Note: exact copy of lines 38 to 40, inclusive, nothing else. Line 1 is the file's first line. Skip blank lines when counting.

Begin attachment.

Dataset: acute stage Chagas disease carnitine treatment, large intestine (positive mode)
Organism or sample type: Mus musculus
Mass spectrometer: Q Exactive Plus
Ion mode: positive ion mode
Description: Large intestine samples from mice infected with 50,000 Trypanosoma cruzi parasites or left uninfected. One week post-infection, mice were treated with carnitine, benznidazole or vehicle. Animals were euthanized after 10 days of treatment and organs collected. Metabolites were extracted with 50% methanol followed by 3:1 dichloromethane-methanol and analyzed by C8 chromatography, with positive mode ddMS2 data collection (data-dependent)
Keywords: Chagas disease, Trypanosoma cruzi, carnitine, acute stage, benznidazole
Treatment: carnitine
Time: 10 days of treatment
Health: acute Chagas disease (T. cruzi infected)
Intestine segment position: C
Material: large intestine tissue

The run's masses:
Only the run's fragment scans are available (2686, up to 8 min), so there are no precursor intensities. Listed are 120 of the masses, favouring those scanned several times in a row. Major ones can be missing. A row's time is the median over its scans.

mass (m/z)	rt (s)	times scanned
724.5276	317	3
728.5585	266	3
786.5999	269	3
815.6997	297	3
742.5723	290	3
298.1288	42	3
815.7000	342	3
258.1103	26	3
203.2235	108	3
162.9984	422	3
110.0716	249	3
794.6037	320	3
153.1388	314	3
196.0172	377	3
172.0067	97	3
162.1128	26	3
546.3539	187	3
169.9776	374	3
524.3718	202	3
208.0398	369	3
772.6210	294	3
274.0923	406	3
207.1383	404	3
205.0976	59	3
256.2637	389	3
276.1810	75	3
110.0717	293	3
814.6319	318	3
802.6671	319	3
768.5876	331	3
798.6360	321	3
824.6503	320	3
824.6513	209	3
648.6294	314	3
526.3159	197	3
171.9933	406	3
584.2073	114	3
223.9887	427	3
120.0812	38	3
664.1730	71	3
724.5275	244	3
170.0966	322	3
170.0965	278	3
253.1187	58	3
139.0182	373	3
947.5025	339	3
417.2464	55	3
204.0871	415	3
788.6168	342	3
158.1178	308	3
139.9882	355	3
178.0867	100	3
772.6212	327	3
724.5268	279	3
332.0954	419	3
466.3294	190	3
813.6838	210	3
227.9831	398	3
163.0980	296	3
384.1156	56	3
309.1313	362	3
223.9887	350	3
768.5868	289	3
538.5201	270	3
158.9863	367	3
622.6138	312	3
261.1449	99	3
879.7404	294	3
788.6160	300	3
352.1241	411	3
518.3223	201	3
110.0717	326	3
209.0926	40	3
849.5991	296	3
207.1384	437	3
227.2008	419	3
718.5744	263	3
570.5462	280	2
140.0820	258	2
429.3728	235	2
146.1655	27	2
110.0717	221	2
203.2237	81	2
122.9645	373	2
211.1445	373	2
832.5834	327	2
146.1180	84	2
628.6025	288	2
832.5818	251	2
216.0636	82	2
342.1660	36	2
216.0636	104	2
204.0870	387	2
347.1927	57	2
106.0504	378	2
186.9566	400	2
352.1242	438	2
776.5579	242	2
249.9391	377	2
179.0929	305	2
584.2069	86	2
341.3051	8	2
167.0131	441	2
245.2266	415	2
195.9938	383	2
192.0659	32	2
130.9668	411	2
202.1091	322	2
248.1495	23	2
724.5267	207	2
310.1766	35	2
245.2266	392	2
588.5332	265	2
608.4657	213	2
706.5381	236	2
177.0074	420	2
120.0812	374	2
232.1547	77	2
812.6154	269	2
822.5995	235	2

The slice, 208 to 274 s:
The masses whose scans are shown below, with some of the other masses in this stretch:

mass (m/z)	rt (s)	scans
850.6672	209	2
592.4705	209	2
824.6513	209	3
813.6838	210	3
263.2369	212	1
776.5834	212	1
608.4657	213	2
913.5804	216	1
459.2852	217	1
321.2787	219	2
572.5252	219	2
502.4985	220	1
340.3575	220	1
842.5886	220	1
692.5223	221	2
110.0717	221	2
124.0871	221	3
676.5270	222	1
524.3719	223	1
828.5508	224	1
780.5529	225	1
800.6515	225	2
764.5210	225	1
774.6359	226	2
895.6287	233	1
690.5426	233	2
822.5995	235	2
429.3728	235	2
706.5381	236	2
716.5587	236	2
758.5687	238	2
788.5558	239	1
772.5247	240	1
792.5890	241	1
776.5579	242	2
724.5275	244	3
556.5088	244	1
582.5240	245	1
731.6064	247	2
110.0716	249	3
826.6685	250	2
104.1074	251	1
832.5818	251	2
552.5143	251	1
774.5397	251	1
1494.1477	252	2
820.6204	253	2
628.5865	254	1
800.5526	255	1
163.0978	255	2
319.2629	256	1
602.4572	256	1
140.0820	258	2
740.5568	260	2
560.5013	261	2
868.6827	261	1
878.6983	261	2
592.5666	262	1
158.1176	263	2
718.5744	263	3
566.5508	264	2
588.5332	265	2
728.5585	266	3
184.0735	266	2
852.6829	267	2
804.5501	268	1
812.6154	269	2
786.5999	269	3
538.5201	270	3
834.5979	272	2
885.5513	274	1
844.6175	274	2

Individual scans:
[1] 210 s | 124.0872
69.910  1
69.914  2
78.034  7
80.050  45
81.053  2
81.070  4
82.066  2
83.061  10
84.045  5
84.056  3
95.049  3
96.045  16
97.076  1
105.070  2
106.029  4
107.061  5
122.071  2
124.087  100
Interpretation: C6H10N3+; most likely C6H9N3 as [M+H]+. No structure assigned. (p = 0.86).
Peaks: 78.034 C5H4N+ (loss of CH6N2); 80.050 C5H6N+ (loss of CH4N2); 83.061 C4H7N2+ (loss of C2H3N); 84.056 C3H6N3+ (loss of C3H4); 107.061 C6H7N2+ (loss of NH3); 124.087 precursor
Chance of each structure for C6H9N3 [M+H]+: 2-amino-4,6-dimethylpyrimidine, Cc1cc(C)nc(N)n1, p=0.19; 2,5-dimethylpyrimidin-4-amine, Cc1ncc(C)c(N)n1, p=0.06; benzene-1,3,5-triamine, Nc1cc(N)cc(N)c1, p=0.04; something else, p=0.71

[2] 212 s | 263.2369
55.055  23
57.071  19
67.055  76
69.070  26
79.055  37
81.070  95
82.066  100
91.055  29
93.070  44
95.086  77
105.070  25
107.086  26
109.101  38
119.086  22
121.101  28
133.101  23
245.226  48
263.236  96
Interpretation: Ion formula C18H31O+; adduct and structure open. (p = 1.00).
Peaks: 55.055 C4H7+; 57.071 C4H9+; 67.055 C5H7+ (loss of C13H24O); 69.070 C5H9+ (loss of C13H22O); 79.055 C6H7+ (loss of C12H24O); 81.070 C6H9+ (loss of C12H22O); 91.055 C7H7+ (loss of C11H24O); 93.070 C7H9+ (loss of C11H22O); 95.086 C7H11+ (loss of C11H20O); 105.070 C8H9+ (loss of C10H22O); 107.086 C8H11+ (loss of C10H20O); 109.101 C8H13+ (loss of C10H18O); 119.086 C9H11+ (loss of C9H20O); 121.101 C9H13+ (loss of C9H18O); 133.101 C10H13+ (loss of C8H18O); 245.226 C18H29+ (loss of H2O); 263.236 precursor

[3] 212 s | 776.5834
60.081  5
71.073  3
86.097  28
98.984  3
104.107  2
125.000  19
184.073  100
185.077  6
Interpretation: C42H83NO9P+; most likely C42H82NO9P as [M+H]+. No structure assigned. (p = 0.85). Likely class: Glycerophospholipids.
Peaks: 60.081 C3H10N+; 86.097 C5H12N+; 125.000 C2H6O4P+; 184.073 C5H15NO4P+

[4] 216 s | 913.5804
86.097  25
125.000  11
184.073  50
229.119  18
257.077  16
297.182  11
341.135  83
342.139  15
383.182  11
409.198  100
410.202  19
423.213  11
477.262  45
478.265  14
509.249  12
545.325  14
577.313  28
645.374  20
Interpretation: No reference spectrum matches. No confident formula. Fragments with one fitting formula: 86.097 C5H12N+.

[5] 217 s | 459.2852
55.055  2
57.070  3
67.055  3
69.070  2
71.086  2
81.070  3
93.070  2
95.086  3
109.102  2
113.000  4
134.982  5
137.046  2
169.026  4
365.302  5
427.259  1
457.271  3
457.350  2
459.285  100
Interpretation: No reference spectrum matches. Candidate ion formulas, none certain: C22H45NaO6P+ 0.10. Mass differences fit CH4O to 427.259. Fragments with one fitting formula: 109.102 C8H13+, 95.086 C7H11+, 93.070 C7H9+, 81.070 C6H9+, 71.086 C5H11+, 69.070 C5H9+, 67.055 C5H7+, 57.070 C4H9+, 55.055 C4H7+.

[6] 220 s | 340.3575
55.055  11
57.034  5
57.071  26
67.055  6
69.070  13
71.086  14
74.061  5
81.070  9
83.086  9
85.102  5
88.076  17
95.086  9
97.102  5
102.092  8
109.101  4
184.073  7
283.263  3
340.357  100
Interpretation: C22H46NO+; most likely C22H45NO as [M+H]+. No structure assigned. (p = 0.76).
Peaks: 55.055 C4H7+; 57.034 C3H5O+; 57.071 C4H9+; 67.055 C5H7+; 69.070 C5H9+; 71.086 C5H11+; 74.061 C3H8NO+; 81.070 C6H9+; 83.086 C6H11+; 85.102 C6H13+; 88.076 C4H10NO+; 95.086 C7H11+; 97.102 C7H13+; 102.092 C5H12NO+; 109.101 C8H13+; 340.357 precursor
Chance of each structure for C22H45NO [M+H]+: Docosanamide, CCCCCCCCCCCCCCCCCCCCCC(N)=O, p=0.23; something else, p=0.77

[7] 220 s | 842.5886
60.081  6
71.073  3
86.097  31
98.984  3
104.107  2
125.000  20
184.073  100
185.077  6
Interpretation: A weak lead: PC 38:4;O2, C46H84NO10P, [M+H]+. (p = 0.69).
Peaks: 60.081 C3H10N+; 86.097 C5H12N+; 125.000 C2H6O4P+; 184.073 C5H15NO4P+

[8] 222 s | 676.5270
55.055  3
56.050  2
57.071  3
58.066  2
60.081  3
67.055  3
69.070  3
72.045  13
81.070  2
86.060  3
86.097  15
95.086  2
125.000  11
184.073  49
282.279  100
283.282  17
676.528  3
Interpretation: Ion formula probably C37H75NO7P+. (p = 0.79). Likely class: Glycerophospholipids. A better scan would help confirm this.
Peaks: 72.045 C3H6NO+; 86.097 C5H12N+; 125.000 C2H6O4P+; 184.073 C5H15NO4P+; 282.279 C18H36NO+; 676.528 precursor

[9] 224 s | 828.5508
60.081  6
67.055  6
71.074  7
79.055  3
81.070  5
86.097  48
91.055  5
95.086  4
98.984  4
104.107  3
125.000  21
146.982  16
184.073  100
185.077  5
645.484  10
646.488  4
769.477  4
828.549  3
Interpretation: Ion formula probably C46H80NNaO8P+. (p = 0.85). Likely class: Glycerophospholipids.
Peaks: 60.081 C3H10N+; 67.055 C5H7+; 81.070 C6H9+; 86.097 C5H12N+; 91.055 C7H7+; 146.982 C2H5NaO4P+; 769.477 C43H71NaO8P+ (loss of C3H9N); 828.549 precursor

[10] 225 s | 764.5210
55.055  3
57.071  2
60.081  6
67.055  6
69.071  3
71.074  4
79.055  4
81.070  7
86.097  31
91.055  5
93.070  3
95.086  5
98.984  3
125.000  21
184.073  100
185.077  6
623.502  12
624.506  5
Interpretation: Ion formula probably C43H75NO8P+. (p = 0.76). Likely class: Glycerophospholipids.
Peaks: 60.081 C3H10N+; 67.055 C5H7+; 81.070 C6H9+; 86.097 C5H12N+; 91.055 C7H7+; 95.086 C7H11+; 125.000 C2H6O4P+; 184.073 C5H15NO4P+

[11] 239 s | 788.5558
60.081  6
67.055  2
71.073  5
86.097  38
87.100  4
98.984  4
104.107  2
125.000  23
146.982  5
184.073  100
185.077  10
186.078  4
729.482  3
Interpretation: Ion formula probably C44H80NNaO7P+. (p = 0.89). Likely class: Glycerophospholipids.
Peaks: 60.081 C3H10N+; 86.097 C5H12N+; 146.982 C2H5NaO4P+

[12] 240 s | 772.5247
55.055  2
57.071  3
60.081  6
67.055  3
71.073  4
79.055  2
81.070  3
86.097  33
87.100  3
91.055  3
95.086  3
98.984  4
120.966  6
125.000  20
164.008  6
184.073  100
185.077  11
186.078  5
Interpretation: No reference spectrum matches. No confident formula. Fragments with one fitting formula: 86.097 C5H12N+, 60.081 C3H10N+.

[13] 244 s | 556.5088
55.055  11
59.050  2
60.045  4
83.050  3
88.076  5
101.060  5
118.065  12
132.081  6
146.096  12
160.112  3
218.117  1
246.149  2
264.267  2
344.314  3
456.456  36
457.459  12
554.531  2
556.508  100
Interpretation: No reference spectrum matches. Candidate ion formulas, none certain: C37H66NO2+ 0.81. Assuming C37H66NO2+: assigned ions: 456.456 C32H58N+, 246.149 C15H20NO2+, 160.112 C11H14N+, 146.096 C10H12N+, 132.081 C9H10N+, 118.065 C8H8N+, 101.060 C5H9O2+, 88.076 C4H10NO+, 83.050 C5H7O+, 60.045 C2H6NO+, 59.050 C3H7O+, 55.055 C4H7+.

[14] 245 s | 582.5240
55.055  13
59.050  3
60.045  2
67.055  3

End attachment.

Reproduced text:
205.0976	59	3
256.2637	389	3
276.1810	75	3